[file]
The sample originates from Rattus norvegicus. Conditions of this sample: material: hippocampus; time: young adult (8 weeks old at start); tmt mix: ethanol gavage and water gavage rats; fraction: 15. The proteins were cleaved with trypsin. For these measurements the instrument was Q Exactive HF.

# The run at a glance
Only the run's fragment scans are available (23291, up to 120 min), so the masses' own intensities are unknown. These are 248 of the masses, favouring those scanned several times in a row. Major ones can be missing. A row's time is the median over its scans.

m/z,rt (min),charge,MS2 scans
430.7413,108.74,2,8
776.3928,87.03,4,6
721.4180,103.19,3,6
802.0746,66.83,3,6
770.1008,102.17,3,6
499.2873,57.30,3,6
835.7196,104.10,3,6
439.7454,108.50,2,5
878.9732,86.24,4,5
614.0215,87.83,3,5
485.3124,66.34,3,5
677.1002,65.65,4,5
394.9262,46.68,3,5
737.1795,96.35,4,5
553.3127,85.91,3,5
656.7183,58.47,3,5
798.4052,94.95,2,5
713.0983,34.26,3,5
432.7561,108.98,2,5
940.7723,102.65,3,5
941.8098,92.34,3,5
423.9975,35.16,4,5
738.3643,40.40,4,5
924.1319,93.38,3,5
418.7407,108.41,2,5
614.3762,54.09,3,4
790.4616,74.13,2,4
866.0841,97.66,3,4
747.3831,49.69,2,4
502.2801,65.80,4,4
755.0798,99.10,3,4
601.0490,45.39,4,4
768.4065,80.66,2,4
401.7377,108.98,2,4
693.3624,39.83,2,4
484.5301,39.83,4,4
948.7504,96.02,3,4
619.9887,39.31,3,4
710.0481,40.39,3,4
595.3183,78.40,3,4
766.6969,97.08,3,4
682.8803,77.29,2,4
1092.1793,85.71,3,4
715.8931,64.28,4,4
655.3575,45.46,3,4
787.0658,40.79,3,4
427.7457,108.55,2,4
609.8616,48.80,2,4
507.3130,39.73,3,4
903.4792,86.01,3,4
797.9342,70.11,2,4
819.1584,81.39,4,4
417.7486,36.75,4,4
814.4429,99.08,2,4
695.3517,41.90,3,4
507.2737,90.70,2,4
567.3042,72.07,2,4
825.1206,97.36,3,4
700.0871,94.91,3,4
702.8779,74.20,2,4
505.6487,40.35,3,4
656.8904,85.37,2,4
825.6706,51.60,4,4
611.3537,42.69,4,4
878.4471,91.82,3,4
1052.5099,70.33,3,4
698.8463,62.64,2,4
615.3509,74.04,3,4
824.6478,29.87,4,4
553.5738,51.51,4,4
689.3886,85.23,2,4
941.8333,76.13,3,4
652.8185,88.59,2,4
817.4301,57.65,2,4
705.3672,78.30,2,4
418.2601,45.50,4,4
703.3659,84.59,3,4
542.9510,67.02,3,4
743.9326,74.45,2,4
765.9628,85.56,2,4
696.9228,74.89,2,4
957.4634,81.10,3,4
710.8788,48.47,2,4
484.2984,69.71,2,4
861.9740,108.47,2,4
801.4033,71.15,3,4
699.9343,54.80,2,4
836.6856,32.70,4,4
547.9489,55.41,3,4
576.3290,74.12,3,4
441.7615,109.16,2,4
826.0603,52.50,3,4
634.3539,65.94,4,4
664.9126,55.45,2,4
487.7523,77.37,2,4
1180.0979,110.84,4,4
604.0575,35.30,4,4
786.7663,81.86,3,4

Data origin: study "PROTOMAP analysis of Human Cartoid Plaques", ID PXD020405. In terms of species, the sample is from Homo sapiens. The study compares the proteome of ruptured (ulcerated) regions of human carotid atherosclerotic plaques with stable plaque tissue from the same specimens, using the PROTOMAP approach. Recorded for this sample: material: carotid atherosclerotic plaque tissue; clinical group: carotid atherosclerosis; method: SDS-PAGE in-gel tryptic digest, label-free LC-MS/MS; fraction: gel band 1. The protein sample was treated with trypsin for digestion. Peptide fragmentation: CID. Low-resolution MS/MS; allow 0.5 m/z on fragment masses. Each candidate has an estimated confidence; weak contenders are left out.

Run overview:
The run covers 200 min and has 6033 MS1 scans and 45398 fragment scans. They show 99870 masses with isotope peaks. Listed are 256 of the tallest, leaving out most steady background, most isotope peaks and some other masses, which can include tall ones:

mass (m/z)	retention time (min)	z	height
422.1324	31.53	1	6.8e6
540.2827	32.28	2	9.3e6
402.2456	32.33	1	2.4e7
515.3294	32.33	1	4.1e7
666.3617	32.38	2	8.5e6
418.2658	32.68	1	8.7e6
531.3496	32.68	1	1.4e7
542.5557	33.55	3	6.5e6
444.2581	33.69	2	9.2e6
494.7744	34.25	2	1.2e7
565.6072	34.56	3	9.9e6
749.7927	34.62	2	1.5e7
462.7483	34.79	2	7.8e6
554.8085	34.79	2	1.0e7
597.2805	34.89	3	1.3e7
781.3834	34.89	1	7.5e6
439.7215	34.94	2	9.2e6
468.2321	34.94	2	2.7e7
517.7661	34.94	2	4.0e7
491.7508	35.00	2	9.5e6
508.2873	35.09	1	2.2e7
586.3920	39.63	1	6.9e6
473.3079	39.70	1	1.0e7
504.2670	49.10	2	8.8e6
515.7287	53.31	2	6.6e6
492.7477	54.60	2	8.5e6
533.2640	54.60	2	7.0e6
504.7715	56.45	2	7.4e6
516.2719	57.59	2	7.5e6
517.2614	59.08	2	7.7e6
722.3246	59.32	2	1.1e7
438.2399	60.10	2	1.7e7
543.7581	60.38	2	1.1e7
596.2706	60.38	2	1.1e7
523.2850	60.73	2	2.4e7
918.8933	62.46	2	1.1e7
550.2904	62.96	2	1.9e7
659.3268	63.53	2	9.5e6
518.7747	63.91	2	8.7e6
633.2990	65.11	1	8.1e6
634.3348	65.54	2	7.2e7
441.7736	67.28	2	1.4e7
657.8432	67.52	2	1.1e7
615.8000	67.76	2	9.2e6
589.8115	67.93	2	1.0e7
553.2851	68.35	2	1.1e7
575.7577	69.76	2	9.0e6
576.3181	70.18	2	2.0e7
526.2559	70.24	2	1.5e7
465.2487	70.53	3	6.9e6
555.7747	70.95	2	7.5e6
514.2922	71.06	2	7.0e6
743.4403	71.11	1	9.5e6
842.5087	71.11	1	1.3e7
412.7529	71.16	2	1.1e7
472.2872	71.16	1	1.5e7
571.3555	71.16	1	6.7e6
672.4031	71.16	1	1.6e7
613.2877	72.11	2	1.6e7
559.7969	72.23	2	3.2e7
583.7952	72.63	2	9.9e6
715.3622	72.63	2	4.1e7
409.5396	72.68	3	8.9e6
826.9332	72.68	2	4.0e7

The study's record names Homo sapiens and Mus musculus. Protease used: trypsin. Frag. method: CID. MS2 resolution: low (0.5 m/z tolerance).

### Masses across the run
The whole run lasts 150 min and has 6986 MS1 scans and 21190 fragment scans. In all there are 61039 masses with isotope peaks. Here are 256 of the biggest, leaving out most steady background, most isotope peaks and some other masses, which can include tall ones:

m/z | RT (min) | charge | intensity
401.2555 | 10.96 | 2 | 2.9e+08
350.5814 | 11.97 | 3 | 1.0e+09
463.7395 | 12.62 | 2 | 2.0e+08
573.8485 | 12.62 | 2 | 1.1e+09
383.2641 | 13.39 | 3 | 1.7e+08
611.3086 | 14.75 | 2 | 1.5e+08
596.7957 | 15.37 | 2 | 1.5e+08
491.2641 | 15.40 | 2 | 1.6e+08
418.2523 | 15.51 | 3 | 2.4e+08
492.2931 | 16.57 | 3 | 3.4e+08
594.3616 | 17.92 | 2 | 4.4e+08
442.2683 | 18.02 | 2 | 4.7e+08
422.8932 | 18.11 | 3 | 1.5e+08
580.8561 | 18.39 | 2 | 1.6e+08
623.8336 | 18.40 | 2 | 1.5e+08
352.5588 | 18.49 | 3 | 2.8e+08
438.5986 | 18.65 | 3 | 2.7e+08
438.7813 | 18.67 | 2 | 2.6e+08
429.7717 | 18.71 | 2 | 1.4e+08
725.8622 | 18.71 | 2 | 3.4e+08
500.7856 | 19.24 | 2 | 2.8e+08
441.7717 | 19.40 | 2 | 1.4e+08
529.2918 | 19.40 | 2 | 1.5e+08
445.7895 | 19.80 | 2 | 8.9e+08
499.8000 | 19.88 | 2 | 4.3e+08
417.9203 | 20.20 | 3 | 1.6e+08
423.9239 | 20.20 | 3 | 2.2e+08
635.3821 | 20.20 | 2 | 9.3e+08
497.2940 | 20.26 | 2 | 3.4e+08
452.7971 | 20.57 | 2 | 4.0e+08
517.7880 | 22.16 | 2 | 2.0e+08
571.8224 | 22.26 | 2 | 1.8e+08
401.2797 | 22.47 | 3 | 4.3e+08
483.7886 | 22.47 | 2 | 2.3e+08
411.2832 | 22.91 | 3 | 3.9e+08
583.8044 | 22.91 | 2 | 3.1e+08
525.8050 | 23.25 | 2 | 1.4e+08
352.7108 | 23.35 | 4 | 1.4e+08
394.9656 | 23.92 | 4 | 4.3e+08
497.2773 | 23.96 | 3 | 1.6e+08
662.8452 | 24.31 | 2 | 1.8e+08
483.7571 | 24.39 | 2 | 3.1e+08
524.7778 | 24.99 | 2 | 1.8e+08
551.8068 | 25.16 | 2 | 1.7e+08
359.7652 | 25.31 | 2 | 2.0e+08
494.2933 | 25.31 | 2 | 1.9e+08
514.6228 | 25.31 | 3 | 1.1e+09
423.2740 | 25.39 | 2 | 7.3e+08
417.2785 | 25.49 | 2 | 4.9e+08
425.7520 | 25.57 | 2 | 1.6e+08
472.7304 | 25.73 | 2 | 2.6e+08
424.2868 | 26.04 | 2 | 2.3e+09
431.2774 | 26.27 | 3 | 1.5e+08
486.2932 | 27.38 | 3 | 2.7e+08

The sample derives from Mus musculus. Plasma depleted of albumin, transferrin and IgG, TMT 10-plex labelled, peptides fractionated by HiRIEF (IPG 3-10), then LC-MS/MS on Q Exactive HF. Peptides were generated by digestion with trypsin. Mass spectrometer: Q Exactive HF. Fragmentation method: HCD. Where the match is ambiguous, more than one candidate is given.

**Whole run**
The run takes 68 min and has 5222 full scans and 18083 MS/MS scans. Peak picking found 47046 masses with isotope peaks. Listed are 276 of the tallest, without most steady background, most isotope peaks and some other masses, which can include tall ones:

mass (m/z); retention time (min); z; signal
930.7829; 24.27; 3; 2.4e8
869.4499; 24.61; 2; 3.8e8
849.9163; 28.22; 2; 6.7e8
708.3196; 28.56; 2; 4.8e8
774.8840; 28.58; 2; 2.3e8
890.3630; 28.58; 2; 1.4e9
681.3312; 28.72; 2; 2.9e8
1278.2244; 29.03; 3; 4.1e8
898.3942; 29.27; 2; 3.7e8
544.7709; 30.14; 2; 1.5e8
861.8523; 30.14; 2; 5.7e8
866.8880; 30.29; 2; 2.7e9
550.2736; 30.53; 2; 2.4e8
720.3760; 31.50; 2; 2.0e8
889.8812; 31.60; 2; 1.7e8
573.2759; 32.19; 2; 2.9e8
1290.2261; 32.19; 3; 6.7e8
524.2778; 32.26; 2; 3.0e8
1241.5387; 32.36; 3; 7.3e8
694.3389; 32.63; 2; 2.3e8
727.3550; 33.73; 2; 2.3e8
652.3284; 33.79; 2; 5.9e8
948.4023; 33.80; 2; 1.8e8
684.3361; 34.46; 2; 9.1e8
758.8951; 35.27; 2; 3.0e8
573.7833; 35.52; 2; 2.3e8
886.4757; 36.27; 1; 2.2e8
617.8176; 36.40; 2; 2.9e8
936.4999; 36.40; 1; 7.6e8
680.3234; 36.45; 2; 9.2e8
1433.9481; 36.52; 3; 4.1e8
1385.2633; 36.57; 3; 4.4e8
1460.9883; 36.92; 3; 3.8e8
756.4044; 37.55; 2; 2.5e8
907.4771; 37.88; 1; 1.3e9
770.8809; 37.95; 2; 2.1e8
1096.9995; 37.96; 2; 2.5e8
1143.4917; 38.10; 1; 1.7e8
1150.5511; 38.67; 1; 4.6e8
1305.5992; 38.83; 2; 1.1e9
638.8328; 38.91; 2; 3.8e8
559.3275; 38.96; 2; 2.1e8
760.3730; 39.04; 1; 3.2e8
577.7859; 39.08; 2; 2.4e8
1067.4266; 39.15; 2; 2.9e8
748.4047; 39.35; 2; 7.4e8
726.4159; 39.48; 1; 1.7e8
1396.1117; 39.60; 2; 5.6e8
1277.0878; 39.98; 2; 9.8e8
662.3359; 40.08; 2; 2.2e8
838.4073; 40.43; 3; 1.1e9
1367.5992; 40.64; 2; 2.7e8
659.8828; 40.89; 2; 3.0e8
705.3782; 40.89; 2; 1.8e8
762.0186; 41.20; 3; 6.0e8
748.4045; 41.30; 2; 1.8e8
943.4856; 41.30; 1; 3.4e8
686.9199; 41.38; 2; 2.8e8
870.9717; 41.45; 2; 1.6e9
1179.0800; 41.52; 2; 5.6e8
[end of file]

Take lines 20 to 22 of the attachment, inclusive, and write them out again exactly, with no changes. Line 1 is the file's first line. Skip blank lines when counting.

656.7183,58.47,3,5
798.4052,94.95,2,5
713.0983,34.26,3,5